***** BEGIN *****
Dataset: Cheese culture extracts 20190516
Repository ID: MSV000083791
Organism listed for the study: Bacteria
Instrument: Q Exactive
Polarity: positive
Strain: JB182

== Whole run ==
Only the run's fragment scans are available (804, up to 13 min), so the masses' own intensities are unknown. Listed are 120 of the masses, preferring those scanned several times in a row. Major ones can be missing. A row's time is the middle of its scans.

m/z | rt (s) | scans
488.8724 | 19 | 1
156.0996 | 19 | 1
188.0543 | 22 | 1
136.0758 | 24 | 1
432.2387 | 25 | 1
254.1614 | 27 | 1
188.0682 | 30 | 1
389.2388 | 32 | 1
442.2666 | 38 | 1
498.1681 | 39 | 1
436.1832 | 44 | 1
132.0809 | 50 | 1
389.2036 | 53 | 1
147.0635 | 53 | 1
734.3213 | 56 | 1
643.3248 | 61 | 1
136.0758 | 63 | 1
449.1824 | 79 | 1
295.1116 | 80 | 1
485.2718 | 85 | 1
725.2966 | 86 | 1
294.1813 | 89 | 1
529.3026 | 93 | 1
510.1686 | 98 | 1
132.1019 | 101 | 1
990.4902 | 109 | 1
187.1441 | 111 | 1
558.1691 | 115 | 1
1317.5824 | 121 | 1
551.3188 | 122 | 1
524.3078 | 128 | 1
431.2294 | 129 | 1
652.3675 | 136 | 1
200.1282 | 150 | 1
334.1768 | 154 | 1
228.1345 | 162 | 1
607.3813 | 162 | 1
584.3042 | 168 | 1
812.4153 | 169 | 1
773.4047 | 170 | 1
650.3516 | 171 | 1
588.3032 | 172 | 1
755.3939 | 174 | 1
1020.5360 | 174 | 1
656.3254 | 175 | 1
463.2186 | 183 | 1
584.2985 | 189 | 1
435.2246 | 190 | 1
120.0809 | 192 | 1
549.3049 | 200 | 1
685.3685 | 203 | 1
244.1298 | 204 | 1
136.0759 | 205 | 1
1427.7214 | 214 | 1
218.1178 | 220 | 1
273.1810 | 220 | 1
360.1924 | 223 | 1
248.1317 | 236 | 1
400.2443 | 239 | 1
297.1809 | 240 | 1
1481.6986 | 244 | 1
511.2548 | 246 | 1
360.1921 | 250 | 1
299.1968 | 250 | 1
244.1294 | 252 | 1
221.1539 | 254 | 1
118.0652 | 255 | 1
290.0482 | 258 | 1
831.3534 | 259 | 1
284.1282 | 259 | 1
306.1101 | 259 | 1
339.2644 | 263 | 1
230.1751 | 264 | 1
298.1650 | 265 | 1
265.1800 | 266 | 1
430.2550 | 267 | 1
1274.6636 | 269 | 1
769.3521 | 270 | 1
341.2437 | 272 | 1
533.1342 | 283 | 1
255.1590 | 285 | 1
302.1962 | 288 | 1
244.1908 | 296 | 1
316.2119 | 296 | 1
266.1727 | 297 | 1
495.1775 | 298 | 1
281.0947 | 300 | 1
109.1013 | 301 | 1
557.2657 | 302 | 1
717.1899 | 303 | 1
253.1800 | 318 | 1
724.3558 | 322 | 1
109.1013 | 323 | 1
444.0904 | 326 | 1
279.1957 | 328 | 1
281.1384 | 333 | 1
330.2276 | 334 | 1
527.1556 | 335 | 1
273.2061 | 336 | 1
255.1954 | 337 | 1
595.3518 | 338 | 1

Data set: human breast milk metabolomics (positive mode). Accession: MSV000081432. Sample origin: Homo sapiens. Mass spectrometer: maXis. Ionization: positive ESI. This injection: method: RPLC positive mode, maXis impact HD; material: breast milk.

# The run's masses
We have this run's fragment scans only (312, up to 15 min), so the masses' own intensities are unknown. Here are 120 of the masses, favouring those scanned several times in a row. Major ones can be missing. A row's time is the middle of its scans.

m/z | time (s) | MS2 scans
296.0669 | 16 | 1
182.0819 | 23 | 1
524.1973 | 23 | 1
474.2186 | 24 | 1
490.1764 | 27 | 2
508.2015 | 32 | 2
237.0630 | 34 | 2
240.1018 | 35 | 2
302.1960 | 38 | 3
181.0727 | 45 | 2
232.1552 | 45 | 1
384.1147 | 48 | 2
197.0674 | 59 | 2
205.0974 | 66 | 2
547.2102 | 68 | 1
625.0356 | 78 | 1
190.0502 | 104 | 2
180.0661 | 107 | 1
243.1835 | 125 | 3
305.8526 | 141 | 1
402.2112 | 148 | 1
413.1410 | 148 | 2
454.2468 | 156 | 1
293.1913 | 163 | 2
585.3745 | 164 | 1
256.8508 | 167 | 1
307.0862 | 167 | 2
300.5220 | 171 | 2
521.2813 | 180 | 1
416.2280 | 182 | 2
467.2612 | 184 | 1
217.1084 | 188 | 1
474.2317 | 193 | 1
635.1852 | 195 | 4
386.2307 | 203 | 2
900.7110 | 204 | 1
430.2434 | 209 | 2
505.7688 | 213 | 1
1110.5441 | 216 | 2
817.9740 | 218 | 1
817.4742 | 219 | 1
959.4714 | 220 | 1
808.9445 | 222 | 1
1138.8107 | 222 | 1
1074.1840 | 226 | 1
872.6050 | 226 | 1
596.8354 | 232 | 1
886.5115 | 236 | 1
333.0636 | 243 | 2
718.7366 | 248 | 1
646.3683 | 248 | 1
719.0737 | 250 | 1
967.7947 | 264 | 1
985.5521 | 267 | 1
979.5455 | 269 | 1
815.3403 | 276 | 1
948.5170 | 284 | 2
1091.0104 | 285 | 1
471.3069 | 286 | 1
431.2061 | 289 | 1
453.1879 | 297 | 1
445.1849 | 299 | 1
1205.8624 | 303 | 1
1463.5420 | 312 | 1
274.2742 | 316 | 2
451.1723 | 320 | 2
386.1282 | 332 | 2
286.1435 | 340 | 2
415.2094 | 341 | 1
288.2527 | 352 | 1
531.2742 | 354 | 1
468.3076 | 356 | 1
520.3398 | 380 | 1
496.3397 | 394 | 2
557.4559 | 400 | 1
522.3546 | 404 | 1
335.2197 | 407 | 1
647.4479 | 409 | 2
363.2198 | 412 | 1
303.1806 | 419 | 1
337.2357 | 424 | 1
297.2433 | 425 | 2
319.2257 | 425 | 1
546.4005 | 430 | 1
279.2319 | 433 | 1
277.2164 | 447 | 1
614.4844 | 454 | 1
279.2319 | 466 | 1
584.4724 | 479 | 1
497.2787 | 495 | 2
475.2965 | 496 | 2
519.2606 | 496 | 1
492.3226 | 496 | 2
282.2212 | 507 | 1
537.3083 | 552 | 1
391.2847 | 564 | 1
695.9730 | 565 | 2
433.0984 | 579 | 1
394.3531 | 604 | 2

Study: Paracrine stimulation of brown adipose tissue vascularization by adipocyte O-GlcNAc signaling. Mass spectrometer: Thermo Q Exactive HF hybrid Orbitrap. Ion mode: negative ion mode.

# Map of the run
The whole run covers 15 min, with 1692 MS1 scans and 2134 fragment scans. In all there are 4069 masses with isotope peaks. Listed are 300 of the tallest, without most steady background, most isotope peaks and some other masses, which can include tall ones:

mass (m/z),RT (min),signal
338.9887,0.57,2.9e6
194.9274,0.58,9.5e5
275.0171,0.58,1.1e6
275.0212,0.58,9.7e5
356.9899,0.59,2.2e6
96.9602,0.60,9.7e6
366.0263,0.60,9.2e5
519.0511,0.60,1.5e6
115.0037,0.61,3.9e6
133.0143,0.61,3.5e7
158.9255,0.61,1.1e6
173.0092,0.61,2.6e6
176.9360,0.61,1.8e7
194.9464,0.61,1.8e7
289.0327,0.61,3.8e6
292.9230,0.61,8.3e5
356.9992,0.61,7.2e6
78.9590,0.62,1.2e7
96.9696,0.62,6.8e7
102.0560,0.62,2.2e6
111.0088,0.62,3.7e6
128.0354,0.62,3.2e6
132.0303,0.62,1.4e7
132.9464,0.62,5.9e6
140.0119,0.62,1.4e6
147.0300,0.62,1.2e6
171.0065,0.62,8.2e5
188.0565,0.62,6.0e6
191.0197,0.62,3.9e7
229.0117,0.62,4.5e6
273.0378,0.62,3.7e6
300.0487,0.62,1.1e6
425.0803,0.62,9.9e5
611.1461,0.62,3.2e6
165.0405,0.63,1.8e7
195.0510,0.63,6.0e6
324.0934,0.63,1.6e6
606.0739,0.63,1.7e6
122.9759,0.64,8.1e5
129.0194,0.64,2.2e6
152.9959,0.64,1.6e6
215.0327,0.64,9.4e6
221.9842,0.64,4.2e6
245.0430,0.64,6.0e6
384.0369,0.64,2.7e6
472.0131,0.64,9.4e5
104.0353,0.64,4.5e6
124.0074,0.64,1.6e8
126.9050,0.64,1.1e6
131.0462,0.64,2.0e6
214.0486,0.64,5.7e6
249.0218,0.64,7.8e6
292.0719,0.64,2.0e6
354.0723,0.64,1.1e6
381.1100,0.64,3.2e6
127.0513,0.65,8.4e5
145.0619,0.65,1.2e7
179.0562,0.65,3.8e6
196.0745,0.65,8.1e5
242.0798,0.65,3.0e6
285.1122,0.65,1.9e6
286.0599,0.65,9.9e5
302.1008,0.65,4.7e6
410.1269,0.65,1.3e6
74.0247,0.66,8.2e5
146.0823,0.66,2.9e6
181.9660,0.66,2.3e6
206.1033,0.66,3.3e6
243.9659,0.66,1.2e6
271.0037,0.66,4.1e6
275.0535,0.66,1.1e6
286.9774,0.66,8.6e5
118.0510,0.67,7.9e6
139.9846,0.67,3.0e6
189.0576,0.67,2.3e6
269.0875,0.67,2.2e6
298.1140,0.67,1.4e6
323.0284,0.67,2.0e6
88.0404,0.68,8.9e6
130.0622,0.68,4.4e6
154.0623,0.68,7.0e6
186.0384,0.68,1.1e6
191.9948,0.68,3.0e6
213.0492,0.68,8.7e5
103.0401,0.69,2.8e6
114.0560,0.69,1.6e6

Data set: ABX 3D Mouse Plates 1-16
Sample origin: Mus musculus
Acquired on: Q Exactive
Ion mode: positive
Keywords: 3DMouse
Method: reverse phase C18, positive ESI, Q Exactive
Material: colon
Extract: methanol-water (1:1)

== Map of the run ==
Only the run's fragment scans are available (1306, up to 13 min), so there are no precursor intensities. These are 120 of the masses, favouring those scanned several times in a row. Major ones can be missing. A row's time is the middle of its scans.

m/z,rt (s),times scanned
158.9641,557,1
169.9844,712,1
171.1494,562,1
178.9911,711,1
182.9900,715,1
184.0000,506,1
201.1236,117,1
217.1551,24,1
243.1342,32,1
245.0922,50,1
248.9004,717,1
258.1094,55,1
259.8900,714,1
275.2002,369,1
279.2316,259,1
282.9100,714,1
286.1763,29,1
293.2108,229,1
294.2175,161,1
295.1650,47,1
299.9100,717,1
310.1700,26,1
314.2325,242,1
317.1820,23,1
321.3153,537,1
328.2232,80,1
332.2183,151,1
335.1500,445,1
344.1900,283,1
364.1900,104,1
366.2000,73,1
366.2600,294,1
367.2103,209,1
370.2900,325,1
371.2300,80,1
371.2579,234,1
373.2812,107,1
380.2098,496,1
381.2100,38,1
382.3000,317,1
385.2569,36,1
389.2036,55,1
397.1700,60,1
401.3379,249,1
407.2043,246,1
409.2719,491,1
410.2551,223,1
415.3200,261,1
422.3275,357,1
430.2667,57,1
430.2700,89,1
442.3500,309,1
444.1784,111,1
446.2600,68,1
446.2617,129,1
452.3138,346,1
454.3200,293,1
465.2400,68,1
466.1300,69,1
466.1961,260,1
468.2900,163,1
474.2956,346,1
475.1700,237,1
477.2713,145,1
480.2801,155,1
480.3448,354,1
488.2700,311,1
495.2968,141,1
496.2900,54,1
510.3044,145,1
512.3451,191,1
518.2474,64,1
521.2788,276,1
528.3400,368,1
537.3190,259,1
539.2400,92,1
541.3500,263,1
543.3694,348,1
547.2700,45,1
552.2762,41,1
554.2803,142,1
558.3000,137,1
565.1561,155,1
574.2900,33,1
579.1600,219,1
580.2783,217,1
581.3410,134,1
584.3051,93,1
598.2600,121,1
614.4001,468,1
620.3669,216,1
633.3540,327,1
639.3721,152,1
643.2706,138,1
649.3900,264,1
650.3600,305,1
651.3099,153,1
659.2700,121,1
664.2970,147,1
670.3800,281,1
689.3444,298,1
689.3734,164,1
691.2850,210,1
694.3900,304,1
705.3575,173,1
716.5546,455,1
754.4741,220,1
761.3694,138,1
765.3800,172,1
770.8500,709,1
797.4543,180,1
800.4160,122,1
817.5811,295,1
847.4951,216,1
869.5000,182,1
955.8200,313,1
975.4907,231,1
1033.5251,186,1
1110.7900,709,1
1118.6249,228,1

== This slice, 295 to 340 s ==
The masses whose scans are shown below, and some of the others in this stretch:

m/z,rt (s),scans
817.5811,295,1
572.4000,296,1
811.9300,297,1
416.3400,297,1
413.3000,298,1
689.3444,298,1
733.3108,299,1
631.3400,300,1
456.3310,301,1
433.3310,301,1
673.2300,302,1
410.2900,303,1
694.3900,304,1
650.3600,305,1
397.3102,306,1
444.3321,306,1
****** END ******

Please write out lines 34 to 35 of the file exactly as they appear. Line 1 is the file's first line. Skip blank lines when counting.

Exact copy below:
132.1019 | 101 | 1
990.4902 | 109 | 1